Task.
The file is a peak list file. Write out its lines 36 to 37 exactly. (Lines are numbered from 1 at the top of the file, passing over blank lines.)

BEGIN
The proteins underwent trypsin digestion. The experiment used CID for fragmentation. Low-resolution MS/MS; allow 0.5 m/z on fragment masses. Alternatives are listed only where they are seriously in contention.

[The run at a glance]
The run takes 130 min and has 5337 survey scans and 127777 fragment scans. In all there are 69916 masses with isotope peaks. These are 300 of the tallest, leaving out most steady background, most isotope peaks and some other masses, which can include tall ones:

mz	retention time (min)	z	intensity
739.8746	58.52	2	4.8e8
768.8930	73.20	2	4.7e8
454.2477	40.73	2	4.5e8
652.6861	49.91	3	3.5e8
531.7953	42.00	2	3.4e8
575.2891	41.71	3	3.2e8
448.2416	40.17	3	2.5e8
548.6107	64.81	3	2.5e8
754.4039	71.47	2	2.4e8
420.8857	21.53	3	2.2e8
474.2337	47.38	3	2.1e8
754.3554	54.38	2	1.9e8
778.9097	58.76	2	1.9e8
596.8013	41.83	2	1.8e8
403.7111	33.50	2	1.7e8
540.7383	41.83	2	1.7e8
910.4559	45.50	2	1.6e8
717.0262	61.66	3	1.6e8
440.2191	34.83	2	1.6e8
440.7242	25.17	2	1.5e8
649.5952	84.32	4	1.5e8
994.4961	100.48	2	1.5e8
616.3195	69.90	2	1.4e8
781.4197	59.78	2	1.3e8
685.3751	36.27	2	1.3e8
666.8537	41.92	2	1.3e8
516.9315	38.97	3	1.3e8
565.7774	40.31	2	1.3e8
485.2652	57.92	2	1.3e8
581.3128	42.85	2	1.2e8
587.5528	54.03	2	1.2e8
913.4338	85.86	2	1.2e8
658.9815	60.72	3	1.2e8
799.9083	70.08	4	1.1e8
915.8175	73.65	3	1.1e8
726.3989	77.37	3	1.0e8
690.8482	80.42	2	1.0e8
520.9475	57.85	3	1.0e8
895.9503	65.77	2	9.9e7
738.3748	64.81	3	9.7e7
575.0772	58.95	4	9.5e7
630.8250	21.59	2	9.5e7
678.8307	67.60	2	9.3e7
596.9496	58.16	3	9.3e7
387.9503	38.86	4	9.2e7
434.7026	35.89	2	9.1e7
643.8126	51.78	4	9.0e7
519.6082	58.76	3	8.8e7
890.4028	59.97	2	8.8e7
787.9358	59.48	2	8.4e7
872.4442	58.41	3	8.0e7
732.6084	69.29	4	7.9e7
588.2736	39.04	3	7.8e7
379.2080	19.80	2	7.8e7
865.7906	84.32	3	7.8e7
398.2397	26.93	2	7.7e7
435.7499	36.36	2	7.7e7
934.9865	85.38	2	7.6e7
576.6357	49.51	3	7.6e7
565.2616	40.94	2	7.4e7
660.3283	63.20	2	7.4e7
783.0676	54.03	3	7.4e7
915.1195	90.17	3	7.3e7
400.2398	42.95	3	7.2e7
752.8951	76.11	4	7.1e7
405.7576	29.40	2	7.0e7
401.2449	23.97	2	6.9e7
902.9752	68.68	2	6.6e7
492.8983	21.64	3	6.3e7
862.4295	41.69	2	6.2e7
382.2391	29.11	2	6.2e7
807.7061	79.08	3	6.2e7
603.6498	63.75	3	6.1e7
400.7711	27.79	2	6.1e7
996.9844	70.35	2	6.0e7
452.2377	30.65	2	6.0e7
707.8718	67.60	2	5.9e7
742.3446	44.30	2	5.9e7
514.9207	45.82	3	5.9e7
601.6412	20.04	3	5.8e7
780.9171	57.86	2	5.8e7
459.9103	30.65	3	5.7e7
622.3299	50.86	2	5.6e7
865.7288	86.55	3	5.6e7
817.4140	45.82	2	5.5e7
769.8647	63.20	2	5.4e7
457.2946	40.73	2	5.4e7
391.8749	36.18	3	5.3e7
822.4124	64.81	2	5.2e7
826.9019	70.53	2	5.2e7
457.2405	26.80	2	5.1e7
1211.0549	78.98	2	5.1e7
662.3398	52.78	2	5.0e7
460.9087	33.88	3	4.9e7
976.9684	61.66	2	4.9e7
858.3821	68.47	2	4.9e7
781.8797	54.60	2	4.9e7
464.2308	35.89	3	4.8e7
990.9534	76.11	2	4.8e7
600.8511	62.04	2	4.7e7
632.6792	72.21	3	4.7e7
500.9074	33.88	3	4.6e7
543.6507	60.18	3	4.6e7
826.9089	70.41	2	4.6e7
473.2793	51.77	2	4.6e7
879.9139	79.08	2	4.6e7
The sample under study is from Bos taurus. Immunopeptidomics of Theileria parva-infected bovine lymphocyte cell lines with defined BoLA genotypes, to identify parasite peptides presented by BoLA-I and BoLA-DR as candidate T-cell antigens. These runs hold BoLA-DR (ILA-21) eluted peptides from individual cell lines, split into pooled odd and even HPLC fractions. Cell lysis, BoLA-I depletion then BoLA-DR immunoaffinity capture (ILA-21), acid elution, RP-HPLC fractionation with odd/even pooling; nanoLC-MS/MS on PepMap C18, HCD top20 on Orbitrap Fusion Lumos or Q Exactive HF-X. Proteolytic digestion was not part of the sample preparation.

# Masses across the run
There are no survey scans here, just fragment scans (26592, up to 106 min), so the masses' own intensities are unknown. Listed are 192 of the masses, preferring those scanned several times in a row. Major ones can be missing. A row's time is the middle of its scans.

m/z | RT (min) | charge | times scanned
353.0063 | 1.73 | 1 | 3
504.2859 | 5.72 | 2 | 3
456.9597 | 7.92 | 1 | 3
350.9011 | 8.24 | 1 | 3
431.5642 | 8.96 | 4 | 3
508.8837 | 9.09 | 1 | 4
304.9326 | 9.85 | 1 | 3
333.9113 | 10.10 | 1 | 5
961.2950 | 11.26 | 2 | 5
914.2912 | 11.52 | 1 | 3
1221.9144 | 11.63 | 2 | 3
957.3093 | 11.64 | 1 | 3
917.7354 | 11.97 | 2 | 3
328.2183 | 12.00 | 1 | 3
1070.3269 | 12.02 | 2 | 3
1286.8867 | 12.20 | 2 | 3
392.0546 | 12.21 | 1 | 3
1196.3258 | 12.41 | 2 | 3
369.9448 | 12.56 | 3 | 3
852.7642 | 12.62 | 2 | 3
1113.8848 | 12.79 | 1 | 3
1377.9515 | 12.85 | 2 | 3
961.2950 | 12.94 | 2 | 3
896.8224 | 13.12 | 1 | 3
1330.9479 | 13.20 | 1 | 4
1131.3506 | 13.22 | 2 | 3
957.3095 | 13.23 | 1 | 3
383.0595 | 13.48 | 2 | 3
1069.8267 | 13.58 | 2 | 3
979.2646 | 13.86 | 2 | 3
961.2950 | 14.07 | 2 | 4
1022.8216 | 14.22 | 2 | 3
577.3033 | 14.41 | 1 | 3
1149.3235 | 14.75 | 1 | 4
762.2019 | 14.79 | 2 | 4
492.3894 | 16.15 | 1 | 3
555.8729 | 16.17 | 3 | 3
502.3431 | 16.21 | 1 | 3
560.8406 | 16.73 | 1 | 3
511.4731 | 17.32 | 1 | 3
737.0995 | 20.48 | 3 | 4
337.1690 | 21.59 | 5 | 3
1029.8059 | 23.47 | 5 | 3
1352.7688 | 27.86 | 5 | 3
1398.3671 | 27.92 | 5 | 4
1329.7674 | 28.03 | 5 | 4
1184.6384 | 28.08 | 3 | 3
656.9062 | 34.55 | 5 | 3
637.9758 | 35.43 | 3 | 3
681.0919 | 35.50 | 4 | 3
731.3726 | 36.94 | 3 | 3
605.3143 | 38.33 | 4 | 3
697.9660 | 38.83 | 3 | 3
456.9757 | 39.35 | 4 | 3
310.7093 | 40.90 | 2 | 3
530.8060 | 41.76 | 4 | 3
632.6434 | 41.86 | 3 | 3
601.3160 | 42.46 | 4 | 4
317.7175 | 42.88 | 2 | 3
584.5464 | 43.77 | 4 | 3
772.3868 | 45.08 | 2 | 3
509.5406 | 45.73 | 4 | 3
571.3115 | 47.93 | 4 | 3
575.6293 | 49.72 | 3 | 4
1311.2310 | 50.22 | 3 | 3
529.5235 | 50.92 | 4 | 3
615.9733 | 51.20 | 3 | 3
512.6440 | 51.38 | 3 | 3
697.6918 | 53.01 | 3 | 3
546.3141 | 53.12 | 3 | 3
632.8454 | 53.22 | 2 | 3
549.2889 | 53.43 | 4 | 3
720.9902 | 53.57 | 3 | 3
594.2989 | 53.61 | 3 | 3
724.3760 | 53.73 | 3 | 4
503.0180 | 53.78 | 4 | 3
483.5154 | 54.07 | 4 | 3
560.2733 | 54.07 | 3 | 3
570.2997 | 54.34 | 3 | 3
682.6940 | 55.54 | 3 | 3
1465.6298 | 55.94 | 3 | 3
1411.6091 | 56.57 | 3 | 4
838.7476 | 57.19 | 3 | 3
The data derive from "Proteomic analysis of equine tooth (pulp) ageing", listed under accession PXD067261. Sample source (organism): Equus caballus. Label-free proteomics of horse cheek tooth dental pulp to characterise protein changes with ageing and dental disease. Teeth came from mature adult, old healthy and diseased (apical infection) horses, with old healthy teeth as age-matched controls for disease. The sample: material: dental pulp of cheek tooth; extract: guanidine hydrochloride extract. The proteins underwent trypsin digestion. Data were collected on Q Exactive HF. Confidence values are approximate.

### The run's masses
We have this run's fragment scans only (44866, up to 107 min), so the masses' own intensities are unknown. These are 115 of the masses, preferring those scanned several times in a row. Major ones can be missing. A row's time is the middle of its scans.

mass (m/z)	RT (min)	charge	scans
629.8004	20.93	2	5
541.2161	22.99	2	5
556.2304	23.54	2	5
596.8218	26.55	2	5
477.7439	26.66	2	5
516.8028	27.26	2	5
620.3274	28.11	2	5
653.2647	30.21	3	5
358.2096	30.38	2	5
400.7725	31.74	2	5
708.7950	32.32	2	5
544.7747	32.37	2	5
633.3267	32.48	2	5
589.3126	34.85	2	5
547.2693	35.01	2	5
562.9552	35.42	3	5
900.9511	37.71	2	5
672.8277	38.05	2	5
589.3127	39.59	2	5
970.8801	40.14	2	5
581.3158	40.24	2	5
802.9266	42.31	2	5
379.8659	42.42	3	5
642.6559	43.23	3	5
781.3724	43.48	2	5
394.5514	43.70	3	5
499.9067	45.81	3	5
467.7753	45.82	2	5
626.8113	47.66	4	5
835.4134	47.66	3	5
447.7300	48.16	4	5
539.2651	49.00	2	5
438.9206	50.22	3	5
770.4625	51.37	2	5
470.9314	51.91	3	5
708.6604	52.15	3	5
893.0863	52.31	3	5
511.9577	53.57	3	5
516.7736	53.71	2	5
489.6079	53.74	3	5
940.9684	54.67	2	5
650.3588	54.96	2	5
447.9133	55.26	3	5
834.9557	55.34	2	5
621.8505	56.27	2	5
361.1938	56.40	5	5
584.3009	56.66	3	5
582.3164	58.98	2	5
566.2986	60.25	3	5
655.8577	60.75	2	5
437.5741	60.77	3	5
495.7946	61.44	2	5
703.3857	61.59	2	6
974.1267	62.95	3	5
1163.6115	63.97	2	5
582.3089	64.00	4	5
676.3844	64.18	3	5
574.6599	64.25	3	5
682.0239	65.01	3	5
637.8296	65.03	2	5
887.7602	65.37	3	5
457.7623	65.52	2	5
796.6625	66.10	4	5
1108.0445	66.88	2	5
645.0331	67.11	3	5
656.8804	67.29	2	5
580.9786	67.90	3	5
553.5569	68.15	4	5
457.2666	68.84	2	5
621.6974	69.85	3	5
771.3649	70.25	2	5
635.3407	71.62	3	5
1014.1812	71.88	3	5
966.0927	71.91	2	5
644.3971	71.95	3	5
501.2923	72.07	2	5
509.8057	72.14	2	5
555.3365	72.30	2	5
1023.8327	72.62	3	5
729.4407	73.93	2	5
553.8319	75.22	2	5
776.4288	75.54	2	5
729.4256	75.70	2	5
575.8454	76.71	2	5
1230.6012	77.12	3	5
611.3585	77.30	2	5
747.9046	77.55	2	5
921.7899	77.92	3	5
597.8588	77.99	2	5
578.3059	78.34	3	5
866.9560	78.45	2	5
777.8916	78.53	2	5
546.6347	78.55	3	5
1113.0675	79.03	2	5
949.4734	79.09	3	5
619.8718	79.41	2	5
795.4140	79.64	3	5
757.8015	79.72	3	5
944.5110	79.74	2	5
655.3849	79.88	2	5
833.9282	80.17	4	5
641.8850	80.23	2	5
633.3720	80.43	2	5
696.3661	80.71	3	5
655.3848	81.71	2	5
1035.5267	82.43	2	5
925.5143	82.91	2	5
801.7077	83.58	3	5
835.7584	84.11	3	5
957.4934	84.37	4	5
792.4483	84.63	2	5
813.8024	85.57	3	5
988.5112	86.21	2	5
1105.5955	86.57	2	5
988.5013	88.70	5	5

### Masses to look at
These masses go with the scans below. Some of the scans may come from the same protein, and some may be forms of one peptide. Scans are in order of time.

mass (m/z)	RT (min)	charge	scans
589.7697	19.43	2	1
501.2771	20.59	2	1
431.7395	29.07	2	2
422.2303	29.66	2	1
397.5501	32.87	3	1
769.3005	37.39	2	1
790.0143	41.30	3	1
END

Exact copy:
913.4338	85.86	2	1.2e8
658.9815	60.72	3	1.2e8